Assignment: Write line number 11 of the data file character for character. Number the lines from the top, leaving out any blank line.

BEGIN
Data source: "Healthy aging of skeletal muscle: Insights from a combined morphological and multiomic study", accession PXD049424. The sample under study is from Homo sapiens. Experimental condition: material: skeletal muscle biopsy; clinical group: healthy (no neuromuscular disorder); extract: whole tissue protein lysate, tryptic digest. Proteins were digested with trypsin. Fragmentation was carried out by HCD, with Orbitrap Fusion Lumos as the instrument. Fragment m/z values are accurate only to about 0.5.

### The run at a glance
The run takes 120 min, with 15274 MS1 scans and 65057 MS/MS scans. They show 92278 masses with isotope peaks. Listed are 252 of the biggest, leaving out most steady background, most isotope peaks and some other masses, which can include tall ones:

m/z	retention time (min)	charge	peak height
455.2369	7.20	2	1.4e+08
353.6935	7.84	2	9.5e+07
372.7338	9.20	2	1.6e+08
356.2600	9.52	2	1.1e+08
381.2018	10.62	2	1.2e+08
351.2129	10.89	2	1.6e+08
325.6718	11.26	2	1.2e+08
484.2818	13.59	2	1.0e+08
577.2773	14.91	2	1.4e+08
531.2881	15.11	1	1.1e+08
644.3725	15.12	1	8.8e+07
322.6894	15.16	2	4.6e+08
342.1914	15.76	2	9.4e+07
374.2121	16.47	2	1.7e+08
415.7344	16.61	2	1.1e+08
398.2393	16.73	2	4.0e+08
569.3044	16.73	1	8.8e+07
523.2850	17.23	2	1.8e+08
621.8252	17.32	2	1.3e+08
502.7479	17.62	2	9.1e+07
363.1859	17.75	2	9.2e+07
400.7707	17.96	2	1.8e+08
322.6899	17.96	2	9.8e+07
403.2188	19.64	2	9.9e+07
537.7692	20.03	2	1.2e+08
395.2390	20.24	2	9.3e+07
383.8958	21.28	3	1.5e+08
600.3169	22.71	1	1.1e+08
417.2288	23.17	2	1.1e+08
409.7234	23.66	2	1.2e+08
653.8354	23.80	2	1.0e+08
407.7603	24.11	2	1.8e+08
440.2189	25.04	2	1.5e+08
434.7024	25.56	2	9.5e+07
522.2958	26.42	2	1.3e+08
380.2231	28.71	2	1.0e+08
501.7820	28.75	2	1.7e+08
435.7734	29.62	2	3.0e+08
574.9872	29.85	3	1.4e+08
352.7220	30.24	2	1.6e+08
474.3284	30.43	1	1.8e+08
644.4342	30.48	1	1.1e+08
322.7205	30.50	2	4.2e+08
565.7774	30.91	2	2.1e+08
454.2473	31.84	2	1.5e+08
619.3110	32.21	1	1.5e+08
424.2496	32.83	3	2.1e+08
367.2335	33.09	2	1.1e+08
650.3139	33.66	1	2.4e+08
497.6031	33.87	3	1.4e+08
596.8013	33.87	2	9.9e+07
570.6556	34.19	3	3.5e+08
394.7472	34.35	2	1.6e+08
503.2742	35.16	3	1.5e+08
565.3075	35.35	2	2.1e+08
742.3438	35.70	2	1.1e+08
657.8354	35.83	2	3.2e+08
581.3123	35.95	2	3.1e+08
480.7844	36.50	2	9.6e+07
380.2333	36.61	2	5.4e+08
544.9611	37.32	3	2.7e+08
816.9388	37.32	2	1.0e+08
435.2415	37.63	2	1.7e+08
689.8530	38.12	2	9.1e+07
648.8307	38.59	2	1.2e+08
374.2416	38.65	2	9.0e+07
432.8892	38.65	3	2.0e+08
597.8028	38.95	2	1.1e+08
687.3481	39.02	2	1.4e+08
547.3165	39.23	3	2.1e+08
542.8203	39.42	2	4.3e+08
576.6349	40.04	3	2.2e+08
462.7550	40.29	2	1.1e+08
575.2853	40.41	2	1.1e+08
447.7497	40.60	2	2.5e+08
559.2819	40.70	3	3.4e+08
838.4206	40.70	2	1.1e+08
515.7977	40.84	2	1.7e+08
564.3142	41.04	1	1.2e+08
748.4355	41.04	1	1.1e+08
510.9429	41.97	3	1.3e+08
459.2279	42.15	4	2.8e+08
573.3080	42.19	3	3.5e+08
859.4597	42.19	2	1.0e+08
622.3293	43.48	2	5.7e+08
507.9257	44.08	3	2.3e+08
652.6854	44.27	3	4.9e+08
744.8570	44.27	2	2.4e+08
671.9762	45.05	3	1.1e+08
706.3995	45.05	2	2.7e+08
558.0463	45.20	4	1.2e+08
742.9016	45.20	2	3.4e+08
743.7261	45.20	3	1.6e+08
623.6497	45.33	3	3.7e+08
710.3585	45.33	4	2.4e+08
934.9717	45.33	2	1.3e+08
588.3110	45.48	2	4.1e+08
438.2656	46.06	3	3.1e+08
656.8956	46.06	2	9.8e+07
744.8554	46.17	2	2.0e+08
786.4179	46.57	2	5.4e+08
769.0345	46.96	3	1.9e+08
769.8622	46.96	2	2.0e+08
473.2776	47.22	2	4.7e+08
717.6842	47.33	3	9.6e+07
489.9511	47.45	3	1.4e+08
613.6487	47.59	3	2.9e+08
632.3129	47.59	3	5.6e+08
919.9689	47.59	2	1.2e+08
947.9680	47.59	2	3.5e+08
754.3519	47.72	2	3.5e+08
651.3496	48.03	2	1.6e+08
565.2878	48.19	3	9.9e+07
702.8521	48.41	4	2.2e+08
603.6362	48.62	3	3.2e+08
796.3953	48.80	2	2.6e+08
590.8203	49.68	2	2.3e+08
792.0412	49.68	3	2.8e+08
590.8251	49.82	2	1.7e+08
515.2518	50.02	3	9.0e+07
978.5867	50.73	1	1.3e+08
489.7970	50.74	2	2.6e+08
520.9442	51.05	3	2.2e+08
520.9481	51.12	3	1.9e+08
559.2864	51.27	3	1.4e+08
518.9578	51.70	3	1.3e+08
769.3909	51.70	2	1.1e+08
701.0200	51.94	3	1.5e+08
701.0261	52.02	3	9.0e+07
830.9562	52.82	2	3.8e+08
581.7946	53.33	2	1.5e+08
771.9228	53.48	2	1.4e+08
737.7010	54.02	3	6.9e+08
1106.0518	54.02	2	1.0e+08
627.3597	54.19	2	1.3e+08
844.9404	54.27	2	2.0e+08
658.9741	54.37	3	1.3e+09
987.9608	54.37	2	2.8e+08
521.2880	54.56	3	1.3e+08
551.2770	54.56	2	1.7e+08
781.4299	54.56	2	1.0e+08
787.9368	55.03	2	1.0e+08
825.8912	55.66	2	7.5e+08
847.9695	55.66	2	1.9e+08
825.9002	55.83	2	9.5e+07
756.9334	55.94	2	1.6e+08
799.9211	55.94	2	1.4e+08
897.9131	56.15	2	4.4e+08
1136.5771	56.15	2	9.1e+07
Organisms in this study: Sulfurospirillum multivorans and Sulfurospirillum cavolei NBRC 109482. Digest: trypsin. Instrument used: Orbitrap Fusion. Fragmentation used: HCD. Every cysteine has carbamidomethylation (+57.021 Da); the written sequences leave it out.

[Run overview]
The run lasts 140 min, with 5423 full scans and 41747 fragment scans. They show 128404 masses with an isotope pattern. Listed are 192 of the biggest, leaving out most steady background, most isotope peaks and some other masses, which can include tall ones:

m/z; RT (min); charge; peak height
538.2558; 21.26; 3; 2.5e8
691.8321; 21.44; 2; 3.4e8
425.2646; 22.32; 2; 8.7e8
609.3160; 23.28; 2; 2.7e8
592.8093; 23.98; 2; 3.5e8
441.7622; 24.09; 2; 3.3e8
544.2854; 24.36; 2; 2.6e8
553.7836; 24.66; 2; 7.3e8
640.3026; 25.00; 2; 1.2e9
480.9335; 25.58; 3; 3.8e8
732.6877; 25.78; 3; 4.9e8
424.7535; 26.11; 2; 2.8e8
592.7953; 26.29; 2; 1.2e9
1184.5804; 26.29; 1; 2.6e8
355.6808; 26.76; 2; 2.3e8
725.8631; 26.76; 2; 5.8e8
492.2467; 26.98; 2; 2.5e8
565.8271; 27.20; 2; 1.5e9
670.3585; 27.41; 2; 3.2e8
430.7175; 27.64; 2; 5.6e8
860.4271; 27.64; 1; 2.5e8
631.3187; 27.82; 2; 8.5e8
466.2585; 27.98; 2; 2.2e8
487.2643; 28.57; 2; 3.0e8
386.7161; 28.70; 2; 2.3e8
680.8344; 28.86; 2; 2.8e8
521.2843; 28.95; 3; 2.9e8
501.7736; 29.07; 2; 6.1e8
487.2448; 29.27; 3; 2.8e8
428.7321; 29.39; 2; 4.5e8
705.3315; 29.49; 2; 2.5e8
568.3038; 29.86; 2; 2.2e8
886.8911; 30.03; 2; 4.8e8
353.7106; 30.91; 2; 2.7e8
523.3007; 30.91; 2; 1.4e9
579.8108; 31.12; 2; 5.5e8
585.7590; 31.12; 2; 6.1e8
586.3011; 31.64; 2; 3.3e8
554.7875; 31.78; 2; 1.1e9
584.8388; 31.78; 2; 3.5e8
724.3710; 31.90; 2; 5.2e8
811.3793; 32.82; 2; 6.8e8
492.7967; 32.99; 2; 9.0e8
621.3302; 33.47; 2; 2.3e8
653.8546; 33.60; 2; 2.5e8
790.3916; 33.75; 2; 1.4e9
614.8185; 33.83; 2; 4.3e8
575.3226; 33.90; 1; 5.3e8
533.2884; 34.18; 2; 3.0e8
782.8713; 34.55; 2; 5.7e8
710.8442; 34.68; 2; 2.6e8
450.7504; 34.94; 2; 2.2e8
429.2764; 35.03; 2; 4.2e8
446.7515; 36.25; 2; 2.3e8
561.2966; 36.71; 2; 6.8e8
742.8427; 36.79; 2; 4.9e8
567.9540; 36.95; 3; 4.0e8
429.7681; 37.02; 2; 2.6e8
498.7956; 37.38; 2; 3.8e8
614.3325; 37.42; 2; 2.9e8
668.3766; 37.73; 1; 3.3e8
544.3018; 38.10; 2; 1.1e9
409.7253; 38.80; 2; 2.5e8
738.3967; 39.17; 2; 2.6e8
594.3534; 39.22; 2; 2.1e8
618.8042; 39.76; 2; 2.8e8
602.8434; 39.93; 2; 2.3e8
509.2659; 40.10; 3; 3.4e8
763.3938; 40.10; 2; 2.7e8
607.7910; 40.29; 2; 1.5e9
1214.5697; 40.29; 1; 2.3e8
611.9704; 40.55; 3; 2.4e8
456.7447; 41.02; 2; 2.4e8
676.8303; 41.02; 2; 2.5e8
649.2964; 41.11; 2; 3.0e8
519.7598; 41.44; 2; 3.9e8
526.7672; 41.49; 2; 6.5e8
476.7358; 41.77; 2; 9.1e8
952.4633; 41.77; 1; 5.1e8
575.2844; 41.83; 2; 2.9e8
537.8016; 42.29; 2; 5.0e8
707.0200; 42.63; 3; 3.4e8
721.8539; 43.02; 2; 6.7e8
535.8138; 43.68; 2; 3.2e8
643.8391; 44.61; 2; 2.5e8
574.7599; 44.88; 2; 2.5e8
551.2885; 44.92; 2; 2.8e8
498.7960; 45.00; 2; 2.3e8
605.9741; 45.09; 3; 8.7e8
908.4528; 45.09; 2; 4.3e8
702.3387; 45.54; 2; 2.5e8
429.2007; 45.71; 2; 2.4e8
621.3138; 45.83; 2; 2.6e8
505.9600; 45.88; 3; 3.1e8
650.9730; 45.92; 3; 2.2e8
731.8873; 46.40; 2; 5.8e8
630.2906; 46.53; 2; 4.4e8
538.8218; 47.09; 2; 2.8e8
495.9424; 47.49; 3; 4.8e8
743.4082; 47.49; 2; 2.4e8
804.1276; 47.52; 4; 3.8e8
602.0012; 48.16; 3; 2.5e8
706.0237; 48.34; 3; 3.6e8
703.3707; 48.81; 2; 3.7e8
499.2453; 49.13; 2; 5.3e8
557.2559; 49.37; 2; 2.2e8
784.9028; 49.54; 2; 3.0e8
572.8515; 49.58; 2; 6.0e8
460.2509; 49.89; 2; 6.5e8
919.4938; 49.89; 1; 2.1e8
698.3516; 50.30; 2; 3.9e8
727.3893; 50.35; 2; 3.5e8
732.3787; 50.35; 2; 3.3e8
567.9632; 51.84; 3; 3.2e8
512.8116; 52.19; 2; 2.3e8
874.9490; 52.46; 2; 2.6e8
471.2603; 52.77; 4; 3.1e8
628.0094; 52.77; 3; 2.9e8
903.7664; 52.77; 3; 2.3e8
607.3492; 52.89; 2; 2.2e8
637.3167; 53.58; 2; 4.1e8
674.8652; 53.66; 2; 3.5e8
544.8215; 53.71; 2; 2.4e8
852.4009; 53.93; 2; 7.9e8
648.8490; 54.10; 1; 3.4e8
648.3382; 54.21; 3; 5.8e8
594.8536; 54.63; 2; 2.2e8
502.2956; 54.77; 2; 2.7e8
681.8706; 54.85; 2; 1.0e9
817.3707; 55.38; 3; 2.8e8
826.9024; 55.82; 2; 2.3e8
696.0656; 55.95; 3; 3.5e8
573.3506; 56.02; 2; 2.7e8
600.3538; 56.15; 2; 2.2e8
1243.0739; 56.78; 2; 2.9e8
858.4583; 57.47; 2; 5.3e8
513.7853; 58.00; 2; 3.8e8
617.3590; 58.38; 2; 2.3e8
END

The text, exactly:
325.6718	11.26	2	1.2e+08